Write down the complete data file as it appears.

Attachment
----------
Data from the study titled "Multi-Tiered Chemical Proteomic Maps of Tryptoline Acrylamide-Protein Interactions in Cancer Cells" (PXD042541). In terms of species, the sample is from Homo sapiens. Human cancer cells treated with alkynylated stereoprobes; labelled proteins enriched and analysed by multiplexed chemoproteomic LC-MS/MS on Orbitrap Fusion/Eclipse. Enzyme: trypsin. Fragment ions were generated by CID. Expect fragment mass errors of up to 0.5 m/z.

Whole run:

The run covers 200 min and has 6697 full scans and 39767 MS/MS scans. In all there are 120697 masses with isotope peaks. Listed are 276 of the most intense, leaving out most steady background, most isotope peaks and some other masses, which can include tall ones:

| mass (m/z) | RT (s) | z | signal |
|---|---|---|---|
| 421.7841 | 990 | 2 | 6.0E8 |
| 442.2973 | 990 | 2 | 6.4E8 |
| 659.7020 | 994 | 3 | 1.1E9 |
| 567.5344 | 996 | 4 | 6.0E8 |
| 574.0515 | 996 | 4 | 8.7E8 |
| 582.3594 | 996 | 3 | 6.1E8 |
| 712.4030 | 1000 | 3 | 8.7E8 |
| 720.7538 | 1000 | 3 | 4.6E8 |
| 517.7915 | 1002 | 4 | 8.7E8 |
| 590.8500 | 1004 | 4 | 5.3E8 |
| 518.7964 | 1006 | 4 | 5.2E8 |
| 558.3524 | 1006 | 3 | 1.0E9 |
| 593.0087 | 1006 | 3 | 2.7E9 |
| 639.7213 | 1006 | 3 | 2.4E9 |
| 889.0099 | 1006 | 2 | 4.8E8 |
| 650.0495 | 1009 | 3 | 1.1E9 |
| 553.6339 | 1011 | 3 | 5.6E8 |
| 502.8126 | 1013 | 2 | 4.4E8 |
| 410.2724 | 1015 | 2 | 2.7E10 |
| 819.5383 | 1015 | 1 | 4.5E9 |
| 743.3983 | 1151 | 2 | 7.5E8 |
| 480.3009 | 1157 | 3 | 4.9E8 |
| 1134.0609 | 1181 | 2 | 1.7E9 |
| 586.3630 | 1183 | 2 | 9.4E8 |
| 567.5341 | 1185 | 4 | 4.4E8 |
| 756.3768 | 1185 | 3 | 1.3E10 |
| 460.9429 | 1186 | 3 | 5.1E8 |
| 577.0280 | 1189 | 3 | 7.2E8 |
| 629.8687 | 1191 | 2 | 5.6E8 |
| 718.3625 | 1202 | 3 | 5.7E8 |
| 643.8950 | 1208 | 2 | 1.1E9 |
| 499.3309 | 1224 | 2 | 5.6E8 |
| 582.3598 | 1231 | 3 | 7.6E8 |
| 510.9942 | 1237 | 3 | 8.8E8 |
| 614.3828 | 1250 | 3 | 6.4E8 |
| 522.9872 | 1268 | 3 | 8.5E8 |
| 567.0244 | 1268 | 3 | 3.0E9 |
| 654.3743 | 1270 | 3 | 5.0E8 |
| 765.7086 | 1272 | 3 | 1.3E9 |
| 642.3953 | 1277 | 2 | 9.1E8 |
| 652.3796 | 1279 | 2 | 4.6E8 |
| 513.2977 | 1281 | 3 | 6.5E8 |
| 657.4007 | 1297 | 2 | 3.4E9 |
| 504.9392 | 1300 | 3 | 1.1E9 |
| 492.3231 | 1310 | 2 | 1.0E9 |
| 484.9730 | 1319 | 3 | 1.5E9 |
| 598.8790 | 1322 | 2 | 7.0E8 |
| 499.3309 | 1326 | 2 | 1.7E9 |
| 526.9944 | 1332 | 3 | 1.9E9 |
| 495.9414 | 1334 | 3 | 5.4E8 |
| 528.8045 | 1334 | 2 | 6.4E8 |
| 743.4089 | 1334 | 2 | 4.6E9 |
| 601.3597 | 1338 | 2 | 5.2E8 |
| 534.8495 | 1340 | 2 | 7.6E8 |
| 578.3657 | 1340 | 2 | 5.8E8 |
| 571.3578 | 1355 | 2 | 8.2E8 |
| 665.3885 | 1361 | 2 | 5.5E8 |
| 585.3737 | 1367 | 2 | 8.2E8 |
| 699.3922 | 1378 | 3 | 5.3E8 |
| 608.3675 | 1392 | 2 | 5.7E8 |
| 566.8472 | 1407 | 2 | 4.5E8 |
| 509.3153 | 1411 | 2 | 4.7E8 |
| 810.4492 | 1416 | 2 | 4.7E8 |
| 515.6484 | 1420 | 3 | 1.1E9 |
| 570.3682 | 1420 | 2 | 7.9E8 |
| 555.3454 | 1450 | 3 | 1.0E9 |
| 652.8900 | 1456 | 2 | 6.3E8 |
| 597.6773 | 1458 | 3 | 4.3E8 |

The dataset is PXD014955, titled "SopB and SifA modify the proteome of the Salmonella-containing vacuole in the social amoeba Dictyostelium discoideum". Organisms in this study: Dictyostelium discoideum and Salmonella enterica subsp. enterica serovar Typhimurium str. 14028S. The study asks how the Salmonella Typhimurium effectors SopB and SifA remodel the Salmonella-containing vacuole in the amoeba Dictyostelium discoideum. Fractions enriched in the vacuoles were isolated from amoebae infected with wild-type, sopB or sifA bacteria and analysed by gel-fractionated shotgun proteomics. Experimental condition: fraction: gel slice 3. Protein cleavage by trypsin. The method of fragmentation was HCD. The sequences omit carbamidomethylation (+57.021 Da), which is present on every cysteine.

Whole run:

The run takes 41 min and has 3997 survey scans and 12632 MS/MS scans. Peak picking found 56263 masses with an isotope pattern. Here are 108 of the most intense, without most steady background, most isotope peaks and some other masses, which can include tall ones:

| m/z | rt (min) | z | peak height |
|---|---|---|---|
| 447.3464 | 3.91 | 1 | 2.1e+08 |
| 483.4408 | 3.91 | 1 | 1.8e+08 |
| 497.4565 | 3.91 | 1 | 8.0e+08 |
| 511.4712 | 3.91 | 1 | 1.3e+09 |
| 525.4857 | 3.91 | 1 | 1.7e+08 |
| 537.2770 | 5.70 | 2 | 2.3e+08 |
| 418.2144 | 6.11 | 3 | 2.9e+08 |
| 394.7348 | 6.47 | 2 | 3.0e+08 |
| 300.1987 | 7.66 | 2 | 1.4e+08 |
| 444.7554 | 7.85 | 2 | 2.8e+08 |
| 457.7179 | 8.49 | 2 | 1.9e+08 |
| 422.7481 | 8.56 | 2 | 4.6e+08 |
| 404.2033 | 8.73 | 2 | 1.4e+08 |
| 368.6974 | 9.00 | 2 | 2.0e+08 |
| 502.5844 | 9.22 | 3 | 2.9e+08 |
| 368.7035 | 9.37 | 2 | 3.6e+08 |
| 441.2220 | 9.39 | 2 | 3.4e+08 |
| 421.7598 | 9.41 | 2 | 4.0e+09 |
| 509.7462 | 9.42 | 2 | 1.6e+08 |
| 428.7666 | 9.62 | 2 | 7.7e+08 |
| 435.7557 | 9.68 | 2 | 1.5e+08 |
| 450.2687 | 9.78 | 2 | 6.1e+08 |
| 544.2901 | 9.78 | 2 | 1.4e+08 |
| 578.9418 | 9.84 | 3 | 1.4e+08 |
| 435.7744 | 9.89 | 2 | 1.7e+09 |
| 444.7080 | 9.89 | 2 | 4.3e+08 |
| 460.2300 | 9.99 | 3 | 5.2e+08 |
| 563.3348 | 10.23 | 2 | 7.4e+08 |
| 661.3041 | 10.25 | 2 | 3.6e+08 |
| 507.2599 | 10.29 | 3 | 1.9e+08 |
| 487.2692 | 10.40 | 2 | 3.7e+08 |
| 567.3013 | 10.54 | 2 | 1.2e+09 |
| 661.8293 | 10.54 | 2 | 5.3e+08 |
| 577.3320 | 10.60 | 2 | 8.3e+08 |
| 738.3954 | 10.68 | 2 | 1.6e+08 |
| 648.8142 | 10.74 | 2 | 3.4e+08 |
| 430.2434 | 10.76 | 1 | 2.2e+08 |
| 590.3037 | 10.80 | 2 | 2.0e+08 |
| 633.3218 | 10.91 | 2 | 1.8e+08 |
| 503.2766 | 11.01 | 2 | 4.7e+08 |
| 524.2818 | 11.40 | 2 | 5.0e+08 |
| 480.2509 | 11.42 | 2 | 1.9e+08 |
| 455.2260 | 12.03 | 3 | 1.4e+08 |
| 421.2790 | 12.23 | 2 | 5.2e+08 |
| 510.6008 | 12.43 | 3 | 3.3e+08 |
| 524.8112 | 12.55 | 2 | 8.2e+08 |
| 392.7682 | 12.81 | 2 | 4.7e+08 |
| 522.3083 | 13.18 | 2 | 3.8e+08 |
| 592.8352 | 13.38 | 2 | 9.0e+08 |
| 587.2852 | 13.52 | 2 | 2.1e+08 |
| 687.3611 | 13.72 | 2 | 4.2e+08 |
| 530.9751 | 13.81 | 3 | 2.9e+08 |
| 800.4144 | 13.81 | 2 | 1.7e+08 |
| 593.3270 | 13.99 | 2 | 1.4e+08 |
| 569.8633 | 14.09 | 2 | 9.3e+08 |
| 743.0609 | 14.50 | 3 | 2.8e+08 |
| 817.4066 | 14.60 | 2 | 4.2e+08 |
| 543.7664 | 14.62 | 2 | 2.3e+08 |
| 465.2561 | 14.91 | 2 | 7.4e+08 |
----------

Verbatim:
Data from the study titled "Multi-Tiered Chemical Proteomic Maps of Tryptoline Acrylamide-Protein Interactions in Cancer Cells" (PXD042541). In terms of species, the sample is from Homo sapiens. Human cancer cells treated with alkynylated stereoprobes; labelled proteins enriched and analysed by multiplexed chemoproteomic LC-MS/MS on Orbitrap Fusion/Eclipse. Enzyme: trypsin. Fragment ions were generated by CID. Expect fragment mass errors of up to 0.5 m/z.

Whole run:

The run covers 200 min and has 6697 full scans and 39767 MS/MS scans. In all there are 120697 masses with isotope peaks. Listed are 276 of the most intense, leaving out most steady background, most isotope peaks and some other masses, which can include tall ones:

| mass (m/z) | RT (s) | z | signal |
|---|---|---|---|
| 421.7841 | 990 | 2 | 6.0E8 |
| 442.2973 | 990 | 2 | 6.4E8 |
| 659.7020 | 994 | 3 | 1.1E9 |
| 567.5344 | 996 | 4 | 6.0E8 |
| 574.0515 | 996 | 4 | 8.7E8 |
| 582.3594 | 996 | 3 | 6.1E8 |
| 712.4030 | 1000 | 3 | 8.7E8 |
| 720.7538 | 1000 | 3 | 4.6E8 |
| 517.7915 | 1002 | 4 | 8.7E8 |
| 590.8500 | 1004 | 4 | 5.3E8 |
| 518.7964 | 1006 | 4 | 5.2E8 |
| 558.3524 | 1006 | 3 | 1.0E9 |
| 593.0087 | 1006 | 3 | 2.7E9 |
| 639.7213 | 1006 | 3 | 2.4E9 |
| 889.0099 | 1006 | 2 | 4.8E8 |
| 650.0495 | 1009 | 3 | 1.1E9 |
| 553.6339 | 1011 | 3 | 5.6E8 |
| 502.8126 | 1013 | 2 | 4.4E8 |
| 410.2724 | 1015 | 2 | 2.7E10 |
| 819.5383 | 1015 | 1 | 4.5E9 |
| 743.3983 | 1151 | 2 | 7.5E8 |
| 480.3009 | 1157 | 3 | 4.9E8 |
| 1134.0609 | 1181 | 2 | 1.7E9 |
| 586.3630 | 1183 | 2 | 9.4E8 |
| 567.5341 | 1185 | 4 | 4.4E8 |
| 756.3768 | 1185 | 3 | 1.3E10 |
| 460.9429 | 1186 | 3 | 5.1E8 |
| 577.0280 | 1189 | 3 | 7.2E8 |
| 629.8687 | 1191 | 2 | 5.6E8 |
| 718.3625 | 1202 | 3 | 5.7E8 |
| 643.8950 | 1208 | 2 | 1.1E9 |
| 499.3309 | 1224 | 2 | 5.6E8 |
| 582.3598 | 1231 | 3 | 7.6E8 |
| 510.9942 | 1237 | 3 | 8.8E8 |
| 614.3828 | 1250 | 3 | 6.4E8 |
| 522.9872 | 1268 | 3 | 8.5E8 |
| 567.0244 | 1268 | 3 | 3.0E9 |
| 654.3743 | 1270 | 3 | 5.0E8 |
| 765.7086 | 1272 | 3 | 1.3E9 |
| 642.3953 | 1277 | 2 | 9.1E8 |
| 652.3796 | 1279 | 2 | 4.6E8 |
| 513.2977 | 1281 | 3 | 6.5E8 |
| 657.4007 | 1297 | 2 | 3.4E9 |
| 504.9392 | 1300 | 3 | 1.1E9 |
| 492.3231 | 1310 | 2 | 1.0E9 |
| 484.9730 | 1319 | 3 | 1.5E9 |
| 598.8790 | 1322 | 2 | 7.0E8 |
| 499.3309 | 1326 | 2 | 1.7E9 |
| 526.9944 | 1332 | 3 | 1.9E9 |
| 495.9414 | 1334 | 3 | 5.4E8 |
| 528.8045 | 1334 | 2 | 6.4E8 |
| 743.4089 | 1334 | 2 | 4.6E9 |
| 601.3597 | 1338 | 2 | 5.2E8 |
| 534.8495 | 1340 | 2 | 7.6E8 |
| 578.3657 | 1340 | 2 | 5.8E8 |
| 571.3578 | 1355 | 2 | 8.2E8 |
| 665.3885 | 1361 | 2 | 5.5E8 |
| 585.3737 | 1367 | 2 | 8.2E8 |
| 699.3922 | 1378 | 3 | 5.3E8 |
| 608.3675 | 1392 | 2 | 5.7E8 |
| 566.8472 | 1407 | 2 | 4.5E8 |
| 509.3153 | 1411 | 2 | 4.7E8 |
| 810.4492 | 1416 | 2 | 4.7E8 |
| 515.6484 | 1420 | 3 | 1.1E9 |
| 570.3682 | 1420 | 2 | 7.9E8 |
| 555.3454 | 1450 | 3 | 1.0E9 |
| 652.8900 | 1456 | 2 | 6.3E8 |
| 597.6773 | 1458 | 3 | 4.3E8 |

The dataset is PXD014955, titled "SopB and SifA modify the proteome of the Salmonella-containing vacuole in the social amoeba Dictyostelium discoideum". Organisms in this study: Dictyostelium discoideum and Salmonella enterica subsp. enterica serovar Typhimurium str. 14028S. The study asks how the Salmonella Typhimurium effectors SopB and SifA remodel the Salmonella-containing vacuole in the amoeba Dictyostelium discoideum. Fractions enriched in the vacuoles were isolated from amoebae infected with wild-type, sopB or sifA bacteria and analysed by gel-fractionated shotgun proteomics. Experimental condition: fraction: gel slice 3. Protein cleavage by trypsin. The method of fragmentation was HCD. The sequences omit carbamidomethylation (+57.021 Da), which is present on every cysteine.

Whole run:

The run takes 41 min and has 3997 survey scans and 12632 MS/MS scans. Peak picking found 56263 masses with an isotope pattern. Here are 108 of the most intense, without most steady background, most isotope peaks and some other masses, which can include tall ones:

| m/z | rt (min) | z | peak height |
|---|---|---|---|
| 447.3464 | 3.91 | 1 | 2.1e+08 |
| 483.4408 | 3.91 | 1 | 1.8e+08 |
| 497.4565 | 3.91 | 1 | 8.0e+08 |
| 511.4712 | 3.91 | 1 | 1.3e+09 |
| 525.4857 | 3.91 | 1 | 1.7e+08 |
| 537.2770 | 5.70 | 2 | 2.3e+08 |
| 418.2144 | 6.11 | 3 | 2.9e+08 |
| 394.7348 | 6.47 | 2 | 3.0e+08 |
| 300.1987 | 7.66 | 2 | 1.4e+08 |
| 444.7554 | 7.85 | 2 | 2.8e+08 |
| 457.7179 | 8.49 | 2 | 1.9e+08 |
| 422.7481 | 8.56 | 2 | 4.6e+08 |
| 404.2033 | 8.73 | 2 | 1.4e+08 |
| 368.6974 | 9.00 | 2 | 2.0e+08 |
| 502.5844 | 9.22 | 3 | 2.9e+08 |
| 368.7035 | 9.37 | 2 | 3.6e+08 |
| 441.2220 | 9.39 | 2 | 3.4e+08 |
| 421.7598 | 9.41 | 2 | 4.0e+09 |
| 509.7462 | 9.42 | 2 | 1.6e+08 |
| 428.7666 | 9.62 | 2 | 7.7e+08 |
| 435.7557 | 9.68 | 2 | 1.5e+08 |
| 450.2687 | 9.78 | 2 | 6.1e+08 |
| 544.2901 | 9.78 | 2 | 1.4e+08 |
| 578.9418 | 9.84 | 3 | 1.4e+08 |
| 435.7744 | 9.89 | 2 | 1.7e+09 |
| 444.7080 | 9.89 | 2 | 4.3e+08 |
| 460.2300 | 9.99 | 3 | 5.2e+08 |
| 563.3348 | 10.23 | 2 | 7.4e+08 |
| 661.3041 | 10.25 | 2 | 3.6e+08 |
| 507.2599 | 10.29 | 3 | 1.9e+08 |
| 487.2692 | 10.40 | 2 | 3.7e+08 |
| 567.3013 | 10.54 | 2 | 1.2e+09 |
| 661.8293 | 10.54 | 2 | 5.3e+08 |
| 577.3320 | 10.60 | 2 | 8.3e+08 |
| 738.3954 | 10.68 | 2 | 1.6e+08 |
| 648.8142 | 10.74 | 2 | 3.4e+08 |
| 430.2434 | 10.76 | 1 | 2.2e+08 |
| 590.3037 | 10.80 | 2 | 2.0e+08 |
| 633.3218 | 10.91 | 2 | 1.8e+08 |
| 503.2766 | 11.01 | 2 | 4.7e+08 |
| 524.2818 | 11.40 | 2 | 5.0e+08 |
| 480.2509 | 11.42 | 2 | 1.9e+08 |
| 455.2260 | 12.03 | 3 | 1.4e+08 |
| 421.2790 | 12.23 | 2 | 5.2e+08 |
| 510.6008 | 12.43 | 3 | 3.3e+08 |
| 524.8112 | 12.55 | 2 | 8.2e+08 |
| 392.7682 | 12.81 | 2 | 4.7e+08 |
| 522.3083 | 13.18 | 2 | 3.8e+08 |
| 592.8352 | 13.38 | 2 | 9.0e+08 |
| 587.2852 | 13.52 | 2 | 2.1e+08 |
| 687.3611 | 13.72 | 2 | 4.2e+08 |
| 530.9751 | 13.81 | 3 | 2.9e+08 |
| 800.4144 | 13.81 | 2 | 1.7e+08 |
| 593.3270 | 13.99 | 2 | 1.4e+08 |
| 569.8633 | 14.09 | 2 | 9.3e+08 |
| 743.0609 | 14.50 | 3 | 2.8e+08 |
| 817.4066 | 14.60 | 2 | 4.2e+08 |
| 543.7664 | 14.62 | 2 | 2.3e+08 |
| 465.2561 | 14.91 | 2 | 7.4e+08 |